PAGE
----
Family Trends, Diversity and Demographics

liv17's version from 2016-05-01 14:46

Section 1

Question Answer
DemographyThe term used for the study of the characteristics of human populations, such as their size and structure and how these change over time.
GlobalizationThe growing interconnectedness of societies across the world, with the spread of the same culture, consumer goods and economic interests across the globe.
Net MigrationThe difference between the numbers of immigrants and the numbers of emigrants. It is expressed as a net increase or a net decrease due to migration.
Total Fertility rate (TFR)The average number of children women will have during their child-bearing years (15-44).
Infant Mortality rateThe number of deaths of babies in their first year of life per 1000 live births per year.
ImmigrationEntering another country for a period of at least a year, so that the country of destination effectively becomes one of the usual residence.
EmigrationLeaving the country of usual residence for another country for a period of at least a year, so that the country of destination becomes the one of usual residence.
Dependency ratioThe relationship between the size of the working population and the non-working or dependent population.

Section 2

Question Answer
Death RateThe number of deaths per thousand of the population per year.
Life ExpectancyAn estimate of how long the average person can be expected to live.
Divorce rateThe divorce rate is the number of divorces that happen a year.
Natural population changethe difference between the number of births and the number of deaths in a population, resulting in either a natural increase or decrease.
Life Coursea sequence of socially defined events and roles that the individual enacts over time, such as births, marriage and death.
Life Cycle a series of stages, like childhood and middle age, that characterize the course of existence of an individual, group, or culture.
Individualisationthe individualisation thesis by Beck argues that as a result of the weakening of the influence of traditional structures and norms, individuals are now freer to make their own life choices. This is leading to more family diversity, risk and instability.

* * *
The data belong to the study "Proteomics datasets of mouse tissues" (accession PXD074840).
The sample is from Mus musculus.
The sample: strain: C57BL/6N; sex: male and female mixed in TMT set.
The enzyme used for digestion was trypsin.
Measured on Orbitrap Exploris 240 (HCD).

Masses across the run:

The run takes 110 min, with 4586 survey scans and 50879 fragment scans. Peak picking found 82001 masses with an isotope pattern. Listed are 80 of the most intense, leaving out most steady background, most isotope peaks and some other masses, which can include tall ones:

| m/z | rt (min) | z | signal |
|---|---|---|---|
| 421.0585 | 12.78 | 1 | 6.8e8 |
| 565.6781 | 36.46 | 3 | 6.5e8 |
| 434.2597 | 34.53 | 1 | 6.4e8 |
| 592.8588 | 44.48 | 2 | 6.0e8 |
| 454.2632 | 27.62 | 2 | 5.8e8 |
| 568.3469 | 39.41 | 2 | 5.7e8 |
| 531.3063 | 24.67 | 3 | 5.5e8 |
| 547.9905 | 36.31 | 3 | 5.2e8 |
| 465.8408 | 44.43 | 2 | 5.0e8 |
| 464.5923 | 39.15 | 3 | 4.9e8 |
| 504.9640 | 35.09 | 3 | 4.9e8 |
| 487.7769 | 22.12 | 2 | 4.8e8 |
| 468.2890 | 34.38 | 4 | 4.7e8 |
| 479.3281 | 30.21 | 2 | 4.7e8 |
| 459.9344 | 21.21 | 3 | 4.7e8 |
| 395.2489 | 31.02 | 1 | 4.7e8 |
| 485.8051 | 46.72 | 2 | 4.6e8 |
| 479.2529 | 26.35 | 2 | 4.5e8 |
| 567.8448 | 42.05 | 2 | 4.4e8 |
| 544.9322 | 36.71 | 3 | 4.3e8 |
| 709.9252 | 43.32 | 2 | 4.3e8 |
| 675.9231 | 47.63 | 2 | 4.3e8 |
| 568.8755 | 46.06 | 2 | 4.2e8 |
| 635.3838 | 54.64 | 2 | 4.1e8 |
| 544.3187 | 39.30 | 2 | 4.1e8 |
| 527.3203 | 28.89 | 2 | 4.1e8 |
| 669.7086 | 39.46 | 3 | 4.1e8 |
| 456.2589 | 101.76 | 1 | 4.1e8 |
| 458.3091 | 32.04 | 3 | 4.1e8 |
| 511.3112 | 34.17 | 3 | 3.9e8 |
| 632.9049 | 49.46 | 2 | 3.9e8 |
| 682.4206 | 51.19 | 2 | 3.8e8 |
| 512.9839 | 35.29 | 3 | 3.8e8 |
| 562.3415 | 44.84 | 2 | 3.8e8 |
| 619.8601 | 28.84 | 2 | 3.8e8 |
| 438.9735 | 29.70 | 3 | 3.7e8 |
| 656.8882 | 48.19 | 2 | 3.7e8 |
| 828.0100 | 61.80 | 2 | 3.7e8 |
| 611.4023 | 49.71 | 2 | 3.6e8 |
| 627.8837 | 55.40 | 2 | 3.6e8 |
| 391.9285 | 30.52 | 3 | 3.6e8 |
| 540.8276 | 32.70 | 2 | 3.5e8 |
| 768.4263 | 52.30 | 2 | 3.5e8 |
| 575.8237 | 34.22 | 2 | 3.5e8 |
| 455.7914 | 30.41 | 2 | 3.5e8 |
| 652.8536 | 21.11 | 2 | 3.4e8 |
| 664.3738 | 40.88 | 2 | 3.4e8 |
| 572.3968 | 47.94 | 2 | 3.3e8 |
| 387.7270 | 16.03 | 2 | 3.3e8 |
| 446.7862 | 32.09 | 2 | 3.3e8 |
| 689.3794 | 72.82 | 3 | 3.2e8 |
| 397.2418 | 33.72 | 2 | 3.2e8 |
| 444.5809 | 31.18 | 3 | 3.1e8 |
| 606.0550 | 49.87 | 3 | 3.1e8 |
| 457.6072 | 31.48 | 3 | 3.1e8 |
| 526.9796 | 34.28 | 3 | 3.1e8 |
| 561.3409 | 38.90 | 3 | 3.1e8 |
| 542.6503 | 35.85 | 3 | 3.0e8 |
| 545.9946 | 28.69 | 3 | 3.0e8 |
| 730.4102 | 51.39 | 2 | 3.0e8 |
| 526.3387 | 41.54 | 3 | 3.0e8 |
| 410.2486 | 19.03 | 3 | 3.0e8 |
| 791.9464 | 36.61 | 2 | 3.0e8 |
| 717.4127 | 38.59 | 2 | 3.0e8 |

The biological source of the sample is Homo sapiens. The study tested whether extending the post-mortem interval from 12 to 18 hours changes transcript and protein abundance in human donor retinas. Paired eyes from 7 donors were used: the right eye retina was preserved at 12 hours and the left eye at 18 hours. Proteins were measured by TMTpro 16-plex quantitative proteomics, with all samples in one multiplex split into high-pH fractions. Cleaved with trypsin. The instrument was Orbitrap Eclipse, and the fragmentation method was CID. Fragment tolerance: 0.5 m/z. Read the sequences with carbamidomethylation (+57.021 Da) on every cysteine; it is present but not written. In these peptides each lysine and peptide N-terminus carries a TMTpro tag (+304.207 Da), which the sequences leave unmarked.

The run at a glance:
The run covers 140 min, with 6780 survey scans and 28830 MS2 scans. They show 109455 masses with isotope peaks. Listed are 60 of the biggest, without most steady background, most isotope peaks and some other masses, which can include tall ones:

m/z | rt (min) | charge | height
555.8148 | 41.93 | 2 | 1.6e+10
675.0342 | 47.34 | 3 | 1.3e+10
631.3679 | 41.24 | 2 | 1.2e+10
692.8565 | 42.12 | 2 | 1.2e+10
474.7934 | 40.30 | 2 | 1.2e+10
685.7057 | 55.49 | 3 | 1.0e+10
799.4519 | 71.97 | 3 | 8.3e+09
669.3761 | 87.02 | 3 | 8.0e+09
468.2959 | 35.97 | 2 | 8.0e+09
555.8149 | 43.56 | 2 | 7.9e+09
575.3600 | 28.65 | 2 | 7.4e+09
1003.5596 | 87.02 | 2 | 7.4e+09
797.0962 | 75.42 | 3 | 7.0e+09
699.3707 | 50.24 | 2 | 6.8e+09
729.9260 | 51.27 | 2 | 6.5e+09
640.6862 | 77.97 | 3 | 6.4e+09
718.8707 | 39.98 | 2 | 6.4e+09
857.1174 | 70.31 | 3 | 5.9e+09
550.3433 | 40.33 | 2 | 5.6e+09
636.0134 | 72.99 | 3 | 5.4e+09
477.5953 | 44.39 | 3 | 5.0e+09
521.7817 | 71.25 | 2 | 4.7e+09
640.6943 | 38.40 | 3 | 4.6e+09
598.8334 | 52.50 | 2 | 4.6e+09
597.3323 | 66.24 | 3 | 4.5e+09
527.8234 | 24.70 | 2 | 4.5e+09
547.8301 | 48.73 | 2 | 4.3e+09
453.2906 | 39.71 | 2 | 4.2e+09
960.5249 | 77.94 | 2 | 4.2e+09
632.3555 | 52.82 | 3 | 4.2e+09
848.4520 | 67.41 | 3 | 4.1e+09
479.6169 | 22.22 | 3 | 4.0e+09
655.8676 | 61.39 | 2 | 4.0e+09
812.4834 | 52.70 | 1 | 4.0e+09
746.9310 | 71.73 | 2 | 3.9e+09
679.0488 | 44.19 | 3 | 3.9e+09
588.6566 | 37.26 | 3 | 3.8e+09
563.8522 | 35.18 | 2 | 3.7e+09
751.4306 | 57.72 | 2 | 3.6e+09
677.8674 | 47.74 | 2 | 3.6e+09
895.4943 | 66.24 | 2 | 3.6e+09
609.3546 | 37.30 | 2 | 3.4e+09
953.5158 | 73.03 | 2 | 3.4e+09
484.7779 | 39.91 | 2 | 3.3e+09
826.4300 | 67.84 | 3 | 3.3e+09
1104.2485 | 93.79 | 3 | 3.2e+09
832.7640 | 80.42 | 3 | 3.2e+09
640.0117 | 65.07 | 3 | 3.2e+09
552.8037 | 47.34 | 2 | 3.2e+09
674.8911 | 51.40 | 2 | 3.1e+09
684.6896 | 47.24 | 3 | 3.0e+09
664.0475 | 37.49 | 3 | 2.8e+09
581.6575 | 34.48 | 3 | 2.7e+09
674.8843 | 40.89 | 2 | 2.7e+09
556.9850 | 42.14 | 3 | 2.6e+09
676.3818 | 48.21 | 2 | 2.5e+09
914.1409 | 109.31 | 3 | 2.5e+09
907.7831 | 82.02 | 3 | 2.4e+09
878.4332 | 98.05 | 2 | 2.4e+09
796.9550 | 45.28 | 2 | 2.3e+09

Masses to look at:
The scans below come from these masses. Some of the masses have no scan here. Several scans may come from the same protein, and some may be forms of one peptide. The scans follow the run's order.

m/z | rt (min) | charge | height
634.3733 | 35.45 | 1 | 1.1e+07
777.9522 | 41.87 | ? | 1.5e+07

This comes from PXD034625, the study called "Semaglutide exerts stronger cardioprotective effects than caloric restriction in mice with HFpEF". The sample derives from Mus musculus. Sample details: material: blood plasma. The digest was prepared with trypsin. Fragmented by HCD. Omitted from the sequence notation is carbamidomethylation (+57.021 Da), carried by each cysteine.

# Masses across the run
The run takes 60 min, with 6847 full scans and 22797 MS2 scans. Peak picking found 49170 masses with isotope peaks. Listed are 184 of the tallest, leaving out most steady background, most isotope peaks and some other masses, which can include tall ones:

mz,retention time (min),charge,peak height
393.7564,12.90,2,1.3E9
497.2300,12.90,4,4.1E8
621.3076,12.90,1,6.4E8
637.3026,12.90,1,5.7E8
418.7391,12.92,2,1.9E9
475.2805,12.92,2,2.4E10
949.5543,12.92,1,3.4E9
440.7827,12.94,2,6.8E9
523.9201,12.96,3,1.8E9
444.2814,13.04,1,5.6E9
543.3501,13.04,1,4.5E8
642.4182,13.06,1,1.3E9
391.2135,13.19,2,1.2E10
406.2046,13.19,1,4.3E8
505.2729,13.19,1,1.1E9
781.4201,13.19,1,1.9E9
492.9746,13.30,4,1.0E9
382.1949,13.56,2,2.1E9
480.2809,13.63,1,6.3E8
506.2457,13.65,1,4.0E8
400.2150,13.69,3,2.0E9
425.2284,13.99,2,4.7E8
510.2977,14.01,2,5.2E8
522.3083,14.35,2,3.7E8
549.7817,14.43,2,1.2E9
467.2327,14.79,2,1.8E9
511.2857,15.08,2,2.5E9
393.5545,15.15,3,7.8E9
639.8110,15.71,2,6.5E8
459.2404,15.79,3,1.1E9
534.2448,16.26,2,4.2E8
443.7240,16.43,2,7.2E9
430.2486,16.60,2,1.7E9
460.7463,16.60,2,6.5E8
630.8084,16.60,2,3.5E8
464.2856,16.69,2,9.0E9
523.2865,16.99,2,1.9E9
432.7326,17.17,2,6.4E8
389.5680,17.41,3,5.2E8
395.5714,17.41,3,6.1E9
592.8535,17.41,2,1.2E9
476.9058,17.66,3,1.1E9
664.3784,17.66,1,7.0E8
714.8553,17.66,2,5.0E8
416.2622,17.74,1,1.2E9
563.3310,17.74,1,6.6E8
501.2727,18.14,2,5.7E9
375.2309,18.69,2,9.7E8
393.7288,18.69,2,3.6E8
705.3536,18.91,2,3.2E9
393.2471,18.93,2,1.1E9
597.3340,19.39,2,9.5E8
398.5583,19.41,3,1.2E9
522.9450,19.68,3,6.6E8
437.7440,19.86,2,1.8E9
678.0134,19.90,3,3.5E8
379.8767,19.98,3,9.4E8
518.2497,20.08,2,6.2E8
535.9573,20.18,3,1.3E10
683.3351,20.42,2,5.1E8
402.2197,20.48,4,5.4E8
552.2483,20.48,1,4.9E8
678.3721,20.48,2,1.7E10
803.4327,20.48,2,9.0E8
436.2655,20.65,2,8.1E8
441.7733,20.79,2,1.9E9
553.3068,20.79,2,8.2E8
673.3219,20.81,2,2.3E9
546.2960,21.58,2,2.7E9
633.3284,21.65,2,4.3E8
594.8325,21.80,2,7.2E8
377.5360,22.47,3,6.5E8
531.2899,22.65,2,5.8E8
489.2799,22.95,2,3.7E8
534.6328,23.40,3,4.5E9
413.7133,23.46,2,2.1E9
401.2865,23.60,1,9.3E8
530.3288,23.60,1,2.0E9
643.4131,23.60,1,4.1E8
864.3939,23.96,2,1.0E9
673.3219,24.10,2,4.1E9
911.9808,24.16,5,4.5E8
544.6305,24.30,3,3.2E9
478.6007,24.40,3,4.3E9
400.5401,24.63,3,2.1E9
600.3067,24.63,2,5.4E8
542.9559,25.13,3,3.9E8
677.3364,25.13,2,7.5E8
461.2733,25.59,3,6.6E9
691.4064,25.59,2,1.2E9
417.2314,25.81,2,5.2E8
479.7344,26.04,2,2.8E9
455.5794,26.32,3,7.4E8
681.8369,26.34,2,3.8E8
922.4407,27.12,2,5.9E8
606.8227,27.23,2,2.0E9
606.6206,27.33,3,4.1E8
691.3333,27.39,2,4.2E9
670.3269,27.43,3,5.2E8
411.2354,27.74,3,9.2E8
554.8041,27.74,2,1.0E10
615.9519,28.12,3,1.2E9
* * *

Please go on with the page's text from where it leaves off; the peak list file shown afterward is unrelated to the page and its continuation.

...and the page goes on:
Section 3

Question Answer
Confluent lovefrom Giddens (1992). Unlike romantic love, confluent love is not necessarily monogamous, in the sense of sexual exclusiveness. What holds the pure relationship together is the acceptance on the part of each partner, ‘until further notice’, that each gains sufficient benefit from the relation to make its continuance worthwhile. Sexual exclusiveness here has a role in the relationship to the degree to which the partners mutually deem it desirable or essential’ 
Pure relationshipone which exists solely to meet each others needs. Couples stay together for love, happiness or sexual attraction, rather than because of tradition or duty, or for the sake of the children. According to Giddens, it is increasingly regarded as the only acceptable basis for a relationship.
Secularisationthe decline of religion; the process whereby religious beliefs, practices and institutions lose their importance or influence; e.g. fewer couples now marry in church and many people disregard religious teachings on issues like divorce, homosexuality etc.
Multiculturalisma society or institution that recognises and gives value to different cultures and/or ethnic groups: e.g. multi-cultural education teaches children about the cultures of other groups, not just the dominant or majority culture.
AssimilationAn approach to immigration policy that believes immigrants should adopt the language, values and customs of the ‘host community’ or country in which they settle.

Section 4

Question Answer
Legal changeLegal changes refer to changes in law and government policy also known as social policy. There are a number of significant legal changes which have occurred in the last forty years, which have affected the shape and nature of families and households.
Ideological changeAre political, culture or religious changes. There have been many changes in values toward households, families and marriage.
Social changeThe term social change is used to indicate the changes that take place in human interactions and interrelations.